Argument

China’s Debt Diplomacy

How Belt and Road threatens countries’ ability to achieve self-reliance.

A man takes photo of a sign promoting the Belt and Road Forum in Beijing on April 22.
A man takes photo of a sign promoting the Belt and Road Forum in Beijing on April 22. Wang Zhao/AFP/Getty Images

This week, leaders from around the world are descending on Beijing for China’s second Belt and Road Forum, a conference to showcase China’s signature diplomatic initiative. But these leaders should be clear-eyed that China’s efforts to use its Belt and Road Initiative (BRI) to broaden its geopolitical and economic clout risk saddling developing countries with unsustainable debt while increasing their dependency on China.

The fact that poorer countries struggle with debt is nothing new, but after years of successful efforts to reduce their debt burden—including through the largest debt forgiveness program in history, started under U.S. President Bill Clinton and advanced by the George W. Bush Administration and the international community—they are once again going into the red. Unlike before, developing countries’ strategic assets, such as their resources, mineral deposits, port access rights, and the like, are now targeted by creditors as collateral in many of these predatory deals.

In many vulnerable countries, much of the burdensome debt is owed to a single source: China. According to a study by the International Monetary Fund (IMF), from 2013 to 2016, China’s contribution to the public debt of heavily indebted poor countries nearly doubled from 6.2 percent to 11.6 percent. China’s lending is expanding even more through BRI. Noting a lack of economic feasibility of some BRI projects, many observers suspect that the initiative is partly motivated by China’s desire to stimulate its own economy, obtain strategic assets, and convert its economic access into political and strategic influence in recipient nations.

The lack of transparency in China’s lending obscures its risks to recipient countries.

In such a scenario, the economic benefits of China’s debt-driven projects to recipient nations’ populations are an afterthought. And the lack of transparency in China’s lending obscures its risks to recipient countries, many of which are already vulnerable to or are suffering from financial or fiscal distress. But concealing risks does not eliminate their consequences, and when cash-strapped developing countries fail to pay back the loans for multibillion-dollar projects, it can result in a loss of strategic assets, major hurdles to economic development, and a loss of sovereignty.

For example, unable to repay China for a loan used to build a new port in the city of Hambantota, in 2017 Sri Lanka signed over to China a 99-year lease for its use, potentially as a strategic base for China’s navy. In Djibouti, public debt has risen to roughly 80 percent of the country’s GDP (and China owns the lion’s share), placing the country at high risk of debt distress. That China’s first and only overseas military base is located in Djibouti is a consequence, not a coincidence. Elsewhere in Africa, Burundi, Chad, Mozambique, and Zambia are all either in debt distress or at high risk of it, a situation China’s predatory lending practices are exacerbating.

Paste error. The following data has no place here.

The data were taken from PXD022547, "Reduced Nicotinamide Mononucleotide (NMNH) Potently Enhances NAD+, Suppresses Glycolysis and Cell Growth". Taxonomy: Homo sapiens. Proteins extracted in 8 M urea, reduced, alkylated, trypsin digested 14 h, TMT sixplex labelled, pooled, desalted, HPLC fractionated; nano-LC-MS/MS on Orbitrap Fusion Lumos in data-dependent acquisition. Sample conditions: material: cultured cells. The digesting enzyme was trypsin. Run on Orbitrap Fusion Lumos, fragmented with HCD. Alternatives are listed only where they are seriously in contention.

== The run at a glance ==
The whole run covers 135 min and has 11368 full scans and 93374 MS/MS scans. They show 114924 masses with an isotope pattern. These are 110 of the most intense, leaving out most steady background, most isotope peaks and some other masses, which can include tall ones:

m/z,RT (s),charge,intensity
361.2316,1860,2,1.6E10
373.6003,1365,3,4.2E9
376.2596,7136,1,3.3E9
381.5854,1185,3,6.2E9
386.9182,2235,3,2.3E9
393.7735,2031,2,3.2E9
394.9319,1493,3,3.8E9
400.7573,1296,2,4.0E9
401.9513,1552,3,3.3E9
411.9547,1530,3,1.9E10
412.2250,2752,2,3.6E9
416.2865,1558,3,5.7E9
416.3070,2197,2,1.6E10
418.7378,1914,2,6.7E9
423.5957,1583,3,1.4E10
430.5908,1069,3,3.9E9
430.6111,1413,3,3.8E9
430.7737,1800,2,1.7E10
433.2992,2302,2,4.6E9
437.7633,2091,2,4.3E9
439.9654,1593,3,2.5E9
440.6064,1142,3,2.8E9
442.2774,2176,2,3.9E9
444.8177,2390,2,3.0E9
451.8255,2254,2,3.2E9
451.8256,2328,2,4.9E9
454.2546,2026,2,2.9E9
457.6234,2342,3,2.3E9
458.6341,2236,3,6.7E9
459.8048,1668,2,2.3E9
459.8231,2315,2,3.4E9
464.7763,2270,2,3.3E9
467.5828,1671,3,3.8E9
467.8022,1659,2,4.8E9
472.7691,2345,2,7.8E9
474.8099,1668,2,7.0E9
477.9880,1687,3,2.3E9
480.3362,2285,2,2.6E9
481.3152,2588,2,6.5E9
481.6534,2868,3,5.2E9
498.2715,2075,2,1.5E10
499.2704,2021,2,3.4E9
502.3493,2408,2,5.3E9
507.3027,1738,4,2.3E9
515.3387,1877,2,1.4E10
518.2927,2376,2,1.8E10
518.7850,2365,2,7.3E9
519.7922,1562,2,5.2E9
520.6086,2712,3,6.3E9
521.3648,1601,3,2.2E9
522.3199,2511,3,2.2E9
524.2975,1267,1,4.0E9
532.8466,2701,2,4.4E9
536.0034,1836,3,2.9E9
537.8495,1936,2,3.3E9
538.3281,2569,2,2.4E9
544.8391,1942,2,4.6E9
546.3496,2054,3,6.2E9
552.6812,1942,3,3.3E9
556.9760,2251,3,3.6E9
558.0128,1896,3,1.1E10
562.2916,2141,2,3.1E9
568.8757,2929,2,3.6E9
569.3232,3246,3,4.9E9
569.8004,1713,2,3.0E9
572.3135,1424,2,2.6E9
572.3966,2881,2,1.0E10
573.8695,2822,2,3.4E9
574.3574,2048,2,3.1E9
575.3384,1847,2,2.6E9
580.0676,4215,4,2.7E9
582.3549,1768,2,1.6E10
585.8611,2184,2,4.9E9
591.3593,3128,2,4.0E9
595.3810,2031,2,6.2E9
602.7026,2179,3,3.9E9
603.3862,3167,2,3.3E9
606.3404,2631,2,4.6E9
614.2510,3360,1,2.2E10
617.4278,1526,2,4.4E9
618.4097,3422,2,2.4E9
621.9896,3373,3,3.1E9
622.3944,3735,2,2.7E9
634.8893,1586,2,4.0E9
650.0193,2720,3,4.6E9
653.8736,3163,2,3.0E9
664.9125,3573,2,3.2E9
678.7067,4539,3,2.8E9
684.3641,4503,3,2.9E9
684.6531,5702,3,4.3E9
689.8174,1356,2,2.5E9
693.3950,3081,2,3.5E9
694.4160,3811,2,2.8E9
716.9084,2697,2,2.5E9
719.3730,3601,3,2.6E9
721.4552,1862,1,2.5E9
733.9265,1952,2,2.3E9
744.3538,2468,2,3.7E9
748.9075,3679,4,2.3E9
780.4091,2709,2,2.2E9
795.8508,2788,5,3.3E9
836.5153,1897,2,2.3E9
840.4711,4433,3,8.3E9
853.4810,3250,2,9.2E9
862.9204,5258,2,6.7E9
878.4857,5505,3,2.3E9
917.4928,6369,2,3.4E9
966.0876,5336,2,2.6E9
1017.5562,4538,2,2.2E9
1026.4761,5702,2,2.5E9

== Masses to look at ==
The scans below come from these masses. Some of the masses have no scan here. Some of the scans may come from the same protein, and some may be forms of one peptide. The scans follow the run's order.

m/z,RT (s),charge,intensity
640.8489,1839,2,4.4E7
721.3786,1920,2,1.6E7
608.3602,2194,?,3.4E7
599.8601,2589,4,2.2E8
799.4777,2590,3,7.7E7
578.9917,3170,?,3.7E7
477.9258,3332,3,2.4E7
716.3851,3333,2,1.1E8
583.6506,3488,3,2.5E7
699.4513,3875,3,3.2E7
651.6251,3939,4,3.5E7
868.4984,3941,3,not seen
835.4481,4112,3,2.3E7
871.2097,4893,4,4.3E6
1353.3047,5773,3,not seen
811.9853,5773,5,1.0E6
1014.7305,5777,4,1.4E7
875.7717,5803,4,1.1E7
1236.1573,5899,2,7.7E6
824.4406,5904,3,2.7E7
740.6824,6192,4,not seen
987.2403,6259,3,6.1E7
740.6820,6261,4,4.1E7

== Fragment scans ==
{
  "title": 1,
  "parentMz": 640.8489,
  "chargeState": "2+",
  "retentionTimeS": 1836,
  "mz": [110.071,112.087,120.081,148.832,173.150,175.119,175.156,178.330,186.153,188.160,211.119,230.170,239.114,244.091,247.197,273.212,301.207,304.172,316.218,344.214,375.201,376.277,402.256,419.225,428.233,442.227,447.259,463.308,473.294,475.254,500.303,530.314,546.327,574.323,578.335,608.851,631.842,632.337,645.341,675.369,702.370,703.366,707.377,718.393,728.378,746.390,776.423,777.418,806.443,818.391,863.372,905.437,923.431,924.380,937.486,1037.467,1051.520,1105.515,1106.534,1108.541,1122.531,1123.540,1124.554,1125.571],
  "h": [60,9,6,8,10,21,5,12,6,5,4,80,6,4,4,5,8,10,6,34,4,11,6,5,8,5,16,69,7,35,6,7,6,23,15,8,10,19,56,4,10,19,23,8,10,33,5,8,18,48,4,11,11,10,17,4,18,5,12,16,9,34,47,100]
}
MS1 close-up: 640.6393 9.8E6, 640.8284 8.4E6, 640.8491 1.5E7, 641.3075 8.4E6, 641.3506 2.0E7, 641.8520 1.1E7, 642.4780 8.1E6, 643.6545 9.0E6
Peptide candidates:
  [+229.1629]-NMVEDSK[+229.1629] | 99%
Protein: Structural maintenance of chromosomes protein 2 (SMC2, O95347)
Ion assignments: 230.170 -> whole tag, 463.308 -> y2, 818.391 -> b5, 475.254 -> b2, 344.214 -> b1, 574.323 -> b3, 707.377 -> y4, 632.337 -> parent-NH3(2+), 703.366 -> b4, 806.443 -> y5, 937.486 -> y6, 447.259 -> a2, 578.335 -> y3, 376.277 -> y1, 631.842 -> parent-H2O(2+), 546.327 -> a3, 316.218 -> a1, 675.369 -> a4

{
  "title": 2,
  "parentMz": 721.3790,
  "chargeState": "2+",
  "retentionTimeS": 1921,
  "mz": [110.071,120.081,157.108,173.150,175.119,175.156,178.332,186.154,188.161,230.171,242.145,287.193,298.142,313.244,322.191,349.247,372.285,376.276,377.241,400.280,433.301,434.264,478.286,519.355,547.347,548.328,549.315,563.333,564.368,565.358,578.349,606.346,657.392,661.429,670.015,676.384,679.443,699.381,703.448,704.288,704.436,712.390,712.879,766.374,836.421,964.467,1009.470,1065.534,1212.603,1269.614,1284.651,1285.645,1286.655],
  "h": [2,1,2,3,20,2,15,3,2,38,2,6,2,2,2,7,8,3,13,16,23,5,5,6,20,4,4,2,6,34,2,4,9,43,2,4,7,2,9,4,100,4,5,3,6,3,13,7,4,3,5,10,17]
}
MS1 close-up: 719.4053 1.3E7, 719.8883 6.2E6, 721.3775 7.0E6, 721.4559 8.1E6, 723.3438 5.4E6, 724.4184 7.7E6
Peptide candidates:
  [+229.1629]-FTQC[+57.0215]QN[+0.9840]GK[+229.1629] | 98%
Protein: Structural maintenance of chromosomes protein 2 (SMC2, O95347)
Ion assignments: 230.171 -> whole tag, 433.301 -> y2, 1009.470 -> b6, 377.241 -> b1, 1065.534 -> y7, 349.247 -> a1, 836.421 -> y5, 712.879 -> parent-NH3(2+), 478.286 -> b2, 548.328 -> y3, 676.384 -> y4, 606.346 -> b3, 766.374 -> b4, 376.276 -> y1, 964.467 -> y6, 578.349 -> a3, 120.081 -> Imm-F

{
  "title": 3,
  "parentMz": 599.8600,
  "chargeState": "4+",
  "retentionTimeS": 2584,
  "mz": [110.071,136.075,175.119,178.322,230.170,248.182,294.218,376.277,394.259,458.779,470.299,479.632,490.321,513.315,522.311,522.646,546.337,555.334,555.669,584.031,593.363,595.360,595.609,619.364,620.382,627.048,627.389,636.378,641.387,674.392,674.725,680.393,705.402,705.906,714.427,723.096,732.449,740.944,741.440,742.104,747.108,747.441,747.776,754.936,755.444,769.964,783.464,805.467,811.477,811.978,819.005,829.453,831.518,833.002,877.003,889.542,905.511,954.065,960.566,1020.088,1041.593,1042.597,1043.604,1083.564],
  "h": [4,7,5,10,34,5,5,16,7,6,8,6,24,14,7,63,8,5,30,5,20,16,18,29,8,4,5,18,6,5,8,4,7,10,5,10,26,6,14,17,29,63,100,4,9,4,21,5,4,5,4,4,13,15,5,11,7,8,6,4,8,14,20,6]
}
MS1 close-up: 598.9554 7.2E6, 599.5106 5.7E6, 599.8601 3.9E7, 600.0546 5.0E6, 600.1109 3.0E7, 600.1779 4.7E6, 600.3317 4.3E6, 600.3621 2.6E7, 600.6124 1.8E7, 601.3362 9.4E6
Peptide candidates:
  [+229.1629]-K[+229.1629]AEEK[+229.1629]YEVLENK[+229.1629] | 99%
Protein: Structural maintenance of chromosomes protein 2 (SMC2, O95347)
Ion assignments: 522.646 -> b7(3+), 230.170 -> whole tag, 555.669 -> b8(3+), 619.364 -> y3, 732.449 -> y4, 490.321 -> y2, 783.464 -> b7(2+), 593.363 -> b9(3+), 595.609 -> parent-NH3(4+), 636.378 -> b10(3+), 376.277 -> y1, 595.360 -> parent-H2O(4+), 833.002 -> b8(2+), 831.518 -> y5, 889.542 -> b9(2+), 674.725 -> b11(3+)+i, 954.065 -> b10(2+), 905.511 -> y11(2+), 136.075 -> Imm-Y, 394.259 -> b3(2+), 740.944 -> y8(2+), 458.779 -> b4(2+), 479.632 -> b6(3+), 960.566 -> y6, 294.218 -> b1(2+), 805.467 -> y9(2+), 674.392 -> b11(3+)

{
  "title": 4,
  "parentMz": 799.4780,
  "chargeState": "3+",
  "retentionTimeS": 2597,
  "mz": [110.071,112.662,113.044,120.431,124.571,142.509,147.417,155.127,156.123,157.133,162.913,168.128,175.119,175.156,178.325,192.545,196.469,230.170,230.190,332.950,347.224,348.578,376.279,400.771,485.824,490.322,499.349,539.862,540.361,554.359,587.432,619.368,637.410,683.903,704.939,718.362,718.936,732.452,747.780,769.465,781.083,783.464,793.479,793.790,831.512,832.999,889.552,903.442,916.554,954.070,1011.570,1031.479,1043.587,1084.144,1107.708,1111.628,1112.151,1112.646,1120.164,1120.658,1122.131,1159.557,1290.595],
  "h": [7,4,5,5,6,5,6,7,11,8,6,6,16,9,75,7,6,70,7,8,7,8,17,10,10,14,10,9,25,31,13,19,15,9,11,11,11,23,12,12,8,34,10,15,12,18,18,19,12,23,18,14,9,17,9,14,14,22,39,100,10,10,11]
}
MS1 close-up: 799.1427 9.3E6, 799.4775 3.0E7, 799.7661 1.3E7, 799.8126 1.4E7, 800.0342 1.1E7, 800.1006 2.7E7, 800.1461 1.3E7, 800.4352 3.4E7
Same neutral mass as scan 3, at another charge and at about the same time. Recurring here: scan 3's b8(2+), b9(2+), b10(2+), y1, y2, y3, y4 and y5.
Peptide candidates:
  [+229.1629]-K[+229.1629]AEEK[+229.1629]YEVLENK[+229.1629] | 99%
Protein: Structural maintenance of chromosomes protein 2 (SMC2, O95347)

By contrast, traditional donor nations belonging to the Paris Club, a group of sovereign creditors including the United States and 21 others, have pledged themselves to support a different relationship with poorer nations. Paris Club members have committed to sustainable repayment solutions for debtor nations and to provide appropriate debt relief if a debtor undertakes reforms to stabilize and restore its macroeconomic and financial situation.

China does not support such globally recognized sustainable and transparent lending practices; where the Paris Club would offer transparency and financial sustainability, China would trade debt for a country’s strategic assets. It stands outside of international efforts—principally driven through the IMF and World Bank—to promote transparency, which improves policymaking, prevents debt crises, and discourages corruption.

Under the Trump administration, the U.S. Agency for International Development (USAID), which I lead, centers development initiatives on helping countries on what it calls their “journey to self-reliance.” As reflected in the administration’s Africa Strategy, USAID wants to help partner countries adopt reforms and address the challenges necessary for them to achieve first self-reliance and then, hopefully, prosperity.

President Donald Trump’s National Security Strategy emphasizes that private sector development in emerging economies is the best alternative to state-driven approaches. As a result, Congress has passed the president’s proposal to increase the United States’ ability to provide transparent, sustainable finance through a new U.S. International Development Finance Corp., and USAID has undertaken a major cultural and operational transformation to expand our engagement with the private sector to achieve long-lasting and sustainable results.

Given evidence that China’s lending imposes unsustainable burdens on vulnerable countries globally, it is past time for world leaders to insist that all projects adhere to internationally accepted best practices for transparency and financial sustainability and that lenders adopt modern labor, governance, and environmental standards for their development projects.

This week, China is showcasing its signature global initiative. But anyone who wants a brighter, more self-reliant future for developing countries should join together to demand that China help break the chains of debt it is wrapping around the developing world.

Mark Green is the administrator of the U.S. Agency for International Development.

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